After a short rest, we set out to find some dinner. This is the last night of the tour, so we seek out a nicer restaurant to enjoy some of the finer cuisine Shanghai has to offer. There is a place nearby the house, and given the rain, we find it a nice choice. We all order a couple of dishes, mainly just by looking at pictures, and wait to see what we have selected. I ordered a soup that had all kinds of crazy things in it that I have never seen before. This is the first thing that comes out, so we dig in. At first it’s not too bad, but the deeper we get into it, the stranger it becomes. The flavor of the soup is not like anything I have ever tasted, and not in the best way possible. The rue is a deep red, which sort of reminds me of blood, and tastes like it too. There are critters with spikes, tendons, livers, and some other unidentifiable matter. I can’t say this dish was a winner, and chalk it up to the win some/lose some philosophy. Maybe this can just be our Halloween present. Luckily, the rest of the dishes are pretty tasty, and I finally get that soup taste out of my mouth. In any case, we have a great time sharing the meal, having a few beers, and talking about our experiences in China. Ben’s ready to rest and get out of the rain. But as usual, I’m ready for some more, so I recruit Ryan to join me to a jazz club that isn’t too far away.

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The red mystery soup

Earlier at the jazz rehearsal, we befriended the bandleader, Alec. He is a guy from Connecticut who has been working in the music scene in Shanghai for about 10 years. He invited us out to his gig tonight at a place called the Wooden Box. We arrive and sit down for a drink. The room is really cool. It is small, round, and filled with glass windows. The have a jazz trio, which includes Alec on saxophone, a drummer, and bassist. They are all really great musicians, and the music is thoroughly enjoyable. I enjoy a whiskey, meet some new folks, and relax to some hot jazz grooves. It’s time to say goodnight, as the rain and jazz bring the night to a close. Shanghai is such a beautiful city. It is filled with music, wonderful people, incredible architecture, and food that will lift (and spook) your spirits. Tomorrow is our last day in China, and we’ve got some more adventures ahead of us. Goodnight.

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Lift your Spirit

Banjo Earth: China – Chapter 26 – “China Cat” (blog)

We muster ourselves together for yet another day of Banjo Earth amazingness. The work doesn’t stop, nor does the fun. We are leaving the Kung Fu house today and heading back into the hutongs where we lived during our first Beijing stay. So, we make some coffee, eat some toast, pack, and say goodbye to our hosts who are now our friends. We have a lot of stuff to carry now, as our load has increased over our time here. New instruments, microphone stands, and gifts for our friends back home have been added. Fortunately, as soon as we walk out of the alley, I “ni hao” us a taxi, who quickly stops, and is willing to take us to our destination. We load down the car and set out for new dwellings. I have lined up for us a small room with 6 bunk beds for the night. There is no bathroom, except for the public restroom nearby, and no kitchen. This room is for sleeping only. It is located back in a very narrow alley, whose neighbors include really old Chinese folks and families living in very tight quarters. The lady who runs the little grocery store nearby has her sights on creating this room as an AirBnb destination. However, she has a bit of a learning curve given her hosting skills and lack of bedding. But we are giving her a head start.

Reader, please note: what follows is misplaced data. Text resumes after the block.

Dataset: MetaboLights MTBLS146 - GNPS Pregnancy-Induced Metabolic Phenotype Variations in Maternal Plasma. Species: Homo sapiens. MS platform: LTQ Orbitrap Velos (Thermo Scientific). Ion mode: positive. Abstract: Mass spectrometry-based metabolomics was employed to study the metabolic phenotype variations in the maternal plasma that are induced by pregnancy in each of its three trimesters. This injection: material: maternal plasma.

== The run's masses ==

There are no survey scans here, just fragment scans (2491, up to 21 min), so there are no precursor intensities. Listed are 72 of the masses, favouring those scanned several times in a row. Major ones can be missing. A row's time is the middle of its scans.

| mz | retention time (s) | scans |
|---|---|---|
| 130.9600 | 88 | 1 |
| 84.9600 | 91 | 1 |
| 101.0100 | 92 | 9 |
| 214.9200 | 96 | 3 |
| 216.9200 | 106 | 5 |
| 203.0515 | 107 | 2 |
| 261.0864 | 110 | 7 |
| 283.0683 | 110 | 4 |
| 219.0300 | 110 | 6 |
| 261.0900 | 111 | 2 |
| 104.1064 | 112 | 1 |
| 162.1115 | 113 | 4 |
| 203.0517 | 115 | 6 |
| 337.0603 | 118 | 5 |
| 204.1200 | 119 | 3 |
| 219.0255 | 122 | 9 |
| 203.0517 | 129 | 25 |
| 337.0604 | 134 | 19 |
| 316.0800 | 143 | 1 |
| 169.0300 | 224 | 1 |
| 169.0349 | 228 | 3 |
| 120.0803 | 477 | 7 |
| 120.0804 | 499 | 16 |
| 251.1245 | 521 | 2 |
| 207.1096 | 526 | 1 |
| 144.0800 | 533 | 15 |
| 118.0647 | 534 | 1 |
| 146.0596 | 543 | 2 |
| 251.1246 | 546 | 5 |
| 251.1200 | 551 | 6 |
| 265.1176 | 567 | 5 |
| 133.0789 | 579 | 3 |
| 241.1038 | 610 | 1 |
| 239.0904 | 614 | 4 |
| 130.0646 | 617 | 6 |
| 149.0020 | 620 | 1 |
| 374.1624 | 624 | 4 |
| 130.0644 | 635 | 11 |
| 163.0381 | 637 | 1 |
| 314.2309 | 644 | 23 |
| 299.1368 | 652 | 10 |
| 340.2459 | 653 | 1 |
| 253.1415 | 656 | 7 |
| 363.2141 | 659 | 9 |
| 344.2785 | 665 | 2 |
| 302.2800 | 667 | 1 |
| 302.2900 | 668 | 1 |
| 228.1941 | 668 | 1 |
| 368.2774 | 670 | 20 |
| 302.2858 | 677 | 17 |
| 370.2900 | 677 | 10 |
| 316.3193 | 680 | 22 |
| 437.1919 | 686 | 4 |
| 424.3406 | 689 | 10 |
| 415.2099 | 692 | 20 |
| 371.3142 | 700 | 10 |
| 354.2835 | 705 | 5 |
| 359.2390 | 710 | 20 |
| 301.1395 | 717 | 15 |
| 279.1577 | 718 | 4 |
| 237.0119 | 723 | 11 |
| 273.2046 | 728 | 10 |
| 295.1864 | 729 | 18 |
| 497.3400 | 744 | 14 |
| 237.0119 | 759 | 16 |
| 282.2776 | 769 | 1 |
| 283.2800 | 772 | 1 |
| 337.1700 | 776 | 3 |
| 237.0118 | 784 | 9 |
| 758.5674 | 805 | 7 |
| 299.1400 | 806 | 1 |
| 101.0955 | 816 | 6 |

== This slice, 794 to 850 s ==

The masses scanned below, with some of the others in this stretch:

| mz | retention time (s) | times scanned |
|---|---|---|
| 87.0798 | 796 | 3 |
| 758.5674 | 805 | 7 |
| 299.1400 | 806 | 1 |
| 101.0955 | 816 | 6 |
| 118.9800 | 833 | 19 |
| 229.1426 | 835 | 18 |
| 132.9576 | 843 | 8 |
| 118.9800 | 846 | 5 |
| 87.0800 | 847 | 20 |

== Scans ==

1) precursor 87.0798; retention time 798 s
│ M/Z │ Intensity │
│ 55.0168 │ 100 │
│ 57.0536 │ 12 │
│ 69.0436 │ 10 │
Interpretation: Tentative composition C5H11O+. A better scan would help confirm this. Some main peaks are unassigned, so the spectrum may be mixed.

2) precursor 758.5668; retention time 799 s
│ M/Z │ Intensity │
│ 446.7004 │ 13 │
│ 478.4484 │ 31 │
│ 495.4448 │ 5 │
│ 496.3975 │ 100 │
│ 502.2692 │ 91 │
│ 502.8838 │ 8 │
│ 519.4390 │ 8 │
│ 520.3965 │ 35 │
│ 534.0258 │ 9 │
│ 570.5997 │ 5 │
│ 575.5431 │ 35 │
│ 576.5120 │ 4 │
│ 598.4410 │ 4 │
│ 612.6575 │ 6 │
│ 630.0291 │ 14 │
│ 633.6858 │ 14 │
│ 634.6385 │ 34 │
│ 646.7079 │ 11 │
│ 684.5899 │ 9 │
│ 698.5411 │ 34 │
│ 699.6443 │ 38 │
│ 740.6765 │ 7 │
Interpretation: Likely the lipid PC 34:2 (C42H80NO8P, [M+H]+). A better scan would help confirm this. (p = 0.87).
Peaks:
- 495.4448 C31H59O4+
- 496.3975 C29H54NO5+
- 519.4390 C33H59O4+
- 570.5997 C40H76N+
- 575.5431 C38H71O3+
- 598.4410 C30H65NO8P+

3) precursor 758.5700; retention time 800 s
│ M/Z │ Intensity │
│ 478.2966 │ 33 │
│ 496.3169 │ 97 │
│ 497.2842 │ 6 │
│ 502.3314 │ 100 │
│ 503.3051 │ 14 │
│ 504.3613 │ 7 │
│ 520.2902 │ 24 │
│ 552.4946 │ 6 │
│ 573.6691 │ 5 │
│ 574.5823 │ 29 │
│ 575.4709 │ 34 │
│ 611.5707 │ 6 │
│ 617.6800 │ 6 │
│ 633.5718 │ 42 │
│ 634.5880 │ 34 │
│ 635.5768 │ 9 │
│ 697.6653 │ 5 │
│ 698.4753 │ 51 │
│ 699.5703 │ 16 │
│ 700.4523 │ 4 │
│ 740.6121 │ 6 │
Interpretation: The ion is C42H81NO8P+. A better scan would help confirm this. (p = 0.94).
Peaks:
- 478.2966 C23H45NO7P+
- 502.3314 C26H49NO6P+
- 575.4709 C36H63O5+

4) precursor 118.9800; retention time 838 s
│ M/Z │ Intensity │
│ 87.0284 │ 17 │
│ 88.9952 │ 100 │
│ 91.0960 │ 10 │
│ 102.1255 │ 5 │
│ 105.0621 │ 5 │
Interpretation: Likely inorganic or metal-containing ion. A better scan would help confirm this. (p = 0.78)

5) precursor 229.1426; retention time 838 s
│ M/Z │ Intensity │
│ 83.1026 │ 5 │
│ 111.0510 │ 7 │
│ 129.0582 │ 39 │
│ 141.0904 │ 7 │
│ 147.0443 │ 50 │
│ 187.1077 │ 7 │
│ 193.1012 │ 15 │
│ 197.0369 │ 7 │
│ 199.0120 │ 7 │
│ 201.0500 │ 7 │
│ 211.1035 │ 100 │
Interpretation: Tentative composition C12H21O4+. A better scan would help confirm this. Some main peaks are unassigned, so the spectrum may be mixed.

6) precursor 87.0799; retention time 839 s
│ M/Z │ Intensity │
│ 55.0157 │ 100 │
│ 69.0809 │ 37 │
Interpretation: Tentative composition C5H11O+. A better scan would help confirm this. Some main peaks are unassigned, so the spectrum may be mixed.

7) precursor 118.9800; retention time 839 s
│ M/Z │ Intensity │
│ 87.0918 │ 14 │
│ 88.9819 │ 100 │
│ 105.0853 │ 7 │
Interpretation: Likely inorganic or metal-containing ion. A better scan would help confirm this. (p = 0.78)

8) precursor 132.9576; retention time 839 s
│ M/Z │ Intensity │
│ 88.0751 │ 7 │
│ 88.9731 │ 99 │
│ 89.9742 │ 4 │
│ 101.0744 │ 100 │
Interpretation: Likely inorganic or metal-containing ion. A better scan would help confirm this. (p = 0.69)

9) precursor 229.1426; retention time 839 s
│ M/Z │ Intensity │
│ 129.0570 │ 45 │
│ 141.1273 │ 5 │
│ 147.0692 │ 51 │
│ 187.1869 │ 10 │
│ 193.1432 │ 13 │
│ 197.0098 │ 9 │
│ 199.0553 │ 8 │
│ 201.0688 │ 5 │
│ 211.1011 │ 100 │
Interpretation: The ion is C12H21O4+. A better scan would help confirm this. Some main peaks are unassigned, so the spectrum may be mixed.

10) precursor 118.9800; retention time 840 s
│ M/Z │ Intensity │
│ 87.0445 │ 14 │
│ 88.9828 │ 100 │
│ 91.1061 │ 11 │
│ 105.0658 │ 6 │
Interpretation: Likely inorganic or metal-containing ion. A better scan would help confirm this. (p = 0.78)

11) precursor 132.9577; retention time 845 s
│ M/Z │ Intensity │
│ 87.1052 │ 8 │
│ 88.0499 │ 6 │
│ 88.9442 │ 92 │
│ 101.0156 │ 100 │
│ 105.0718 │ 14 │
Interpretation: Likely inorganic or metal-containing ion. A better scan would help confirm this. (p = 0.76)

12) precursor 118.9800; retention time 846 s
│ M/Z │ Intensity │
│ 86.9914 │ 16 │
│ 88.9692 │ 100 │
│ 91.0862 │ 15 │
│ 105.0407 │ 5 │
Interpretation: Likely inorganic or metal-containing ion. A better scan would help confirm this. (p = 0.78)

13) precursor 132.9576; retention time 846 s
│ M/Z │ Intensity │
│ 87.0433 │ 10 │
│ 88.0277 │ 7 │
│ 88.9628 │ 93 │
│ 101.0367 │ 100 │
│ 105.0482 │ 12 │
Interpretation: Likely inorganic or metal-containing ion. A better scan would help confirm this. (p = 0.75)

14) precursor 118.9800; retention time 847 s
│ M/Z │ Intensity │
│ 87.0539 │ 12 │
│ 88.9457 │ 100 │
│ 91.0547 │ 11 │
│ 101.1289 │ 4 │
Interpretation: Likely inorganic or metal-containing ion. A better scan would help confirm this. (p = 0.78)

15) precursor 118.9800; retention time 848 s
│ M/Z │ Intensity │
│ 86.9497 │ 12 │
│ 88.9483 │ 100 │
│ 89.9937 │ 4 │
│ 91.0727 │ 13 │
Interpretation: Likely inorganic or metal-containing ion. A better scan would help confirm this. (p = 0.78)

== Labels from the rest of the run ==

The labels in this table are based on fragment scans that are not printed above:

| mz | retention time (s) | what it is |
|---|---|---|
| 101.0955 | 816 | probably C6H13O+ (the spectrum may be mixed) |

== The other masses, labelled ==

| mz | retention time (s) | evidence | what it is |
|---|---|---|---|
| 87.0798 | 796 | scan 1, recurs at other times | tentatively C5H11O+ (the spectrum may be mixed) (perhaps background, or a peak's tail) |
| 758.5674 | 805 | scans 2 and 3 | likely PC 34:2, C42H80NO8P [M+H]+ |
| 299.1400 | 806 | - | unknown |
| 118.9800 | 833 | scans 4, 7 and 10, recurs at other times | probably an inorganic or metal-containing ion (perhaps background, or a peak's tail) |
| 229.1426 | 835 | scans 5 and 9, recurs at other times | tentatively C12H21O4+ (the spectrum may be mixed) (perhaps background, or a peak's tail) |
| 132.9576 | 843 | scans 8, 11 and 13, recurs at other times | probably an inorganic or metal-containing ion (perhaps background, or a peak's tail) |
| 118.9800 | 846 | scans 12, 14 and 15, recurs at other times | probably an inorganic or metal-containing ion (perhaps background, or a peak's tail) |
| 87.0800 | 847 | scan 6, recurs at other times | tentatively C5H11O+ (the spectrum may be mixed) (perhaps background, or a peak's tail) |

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Our hutong penthouse suite

We get the key, drop off our stuff, and head out into the town. Ben and I have a recording session set up with YuMiao, a professional Guzheng player who lives in North Beijing. We set out for her apartment where we will set up our portable movie and music studio, and hopefully create some magic. She greets us at the subway stop by her house, where I am sitting playing banjo and waiting for her arrival. She is a petite, unassuming young woman with a warm and beautiful smile. We greet her, chat for a minute, and walk back to her apartment.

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Meeting YuMiao and her warm smile

I’ve got my usual banjo set up going where I just carry it over my shoulder like a bluegrass mariachi rather than carrying it in its case. This arrangement never fails to create situations where people are curious to hear this strange and shiny instrument. On the way into her apartment, an old man asks for a song, so of course I oblige, and we have an impromptu performance for him and his friends on the front porch. After getting the thumbs up approval, we continue on to her place, about 20 floors up in one of the thousands of high rise Beijing apartment buildings.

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Another impromptu banjo performance

YuMiao has very modern and nice apartment. She seems to be doing well with her work as a professional musician. It is just two rooms, one bedroom, one living room, a small kitchen, and a bathroom, but she is very neat and clean, and creates a lot of space with her Spartan existence. She just got a new espresso machine, a rare luxury in China, and offers us a latte on our arrival.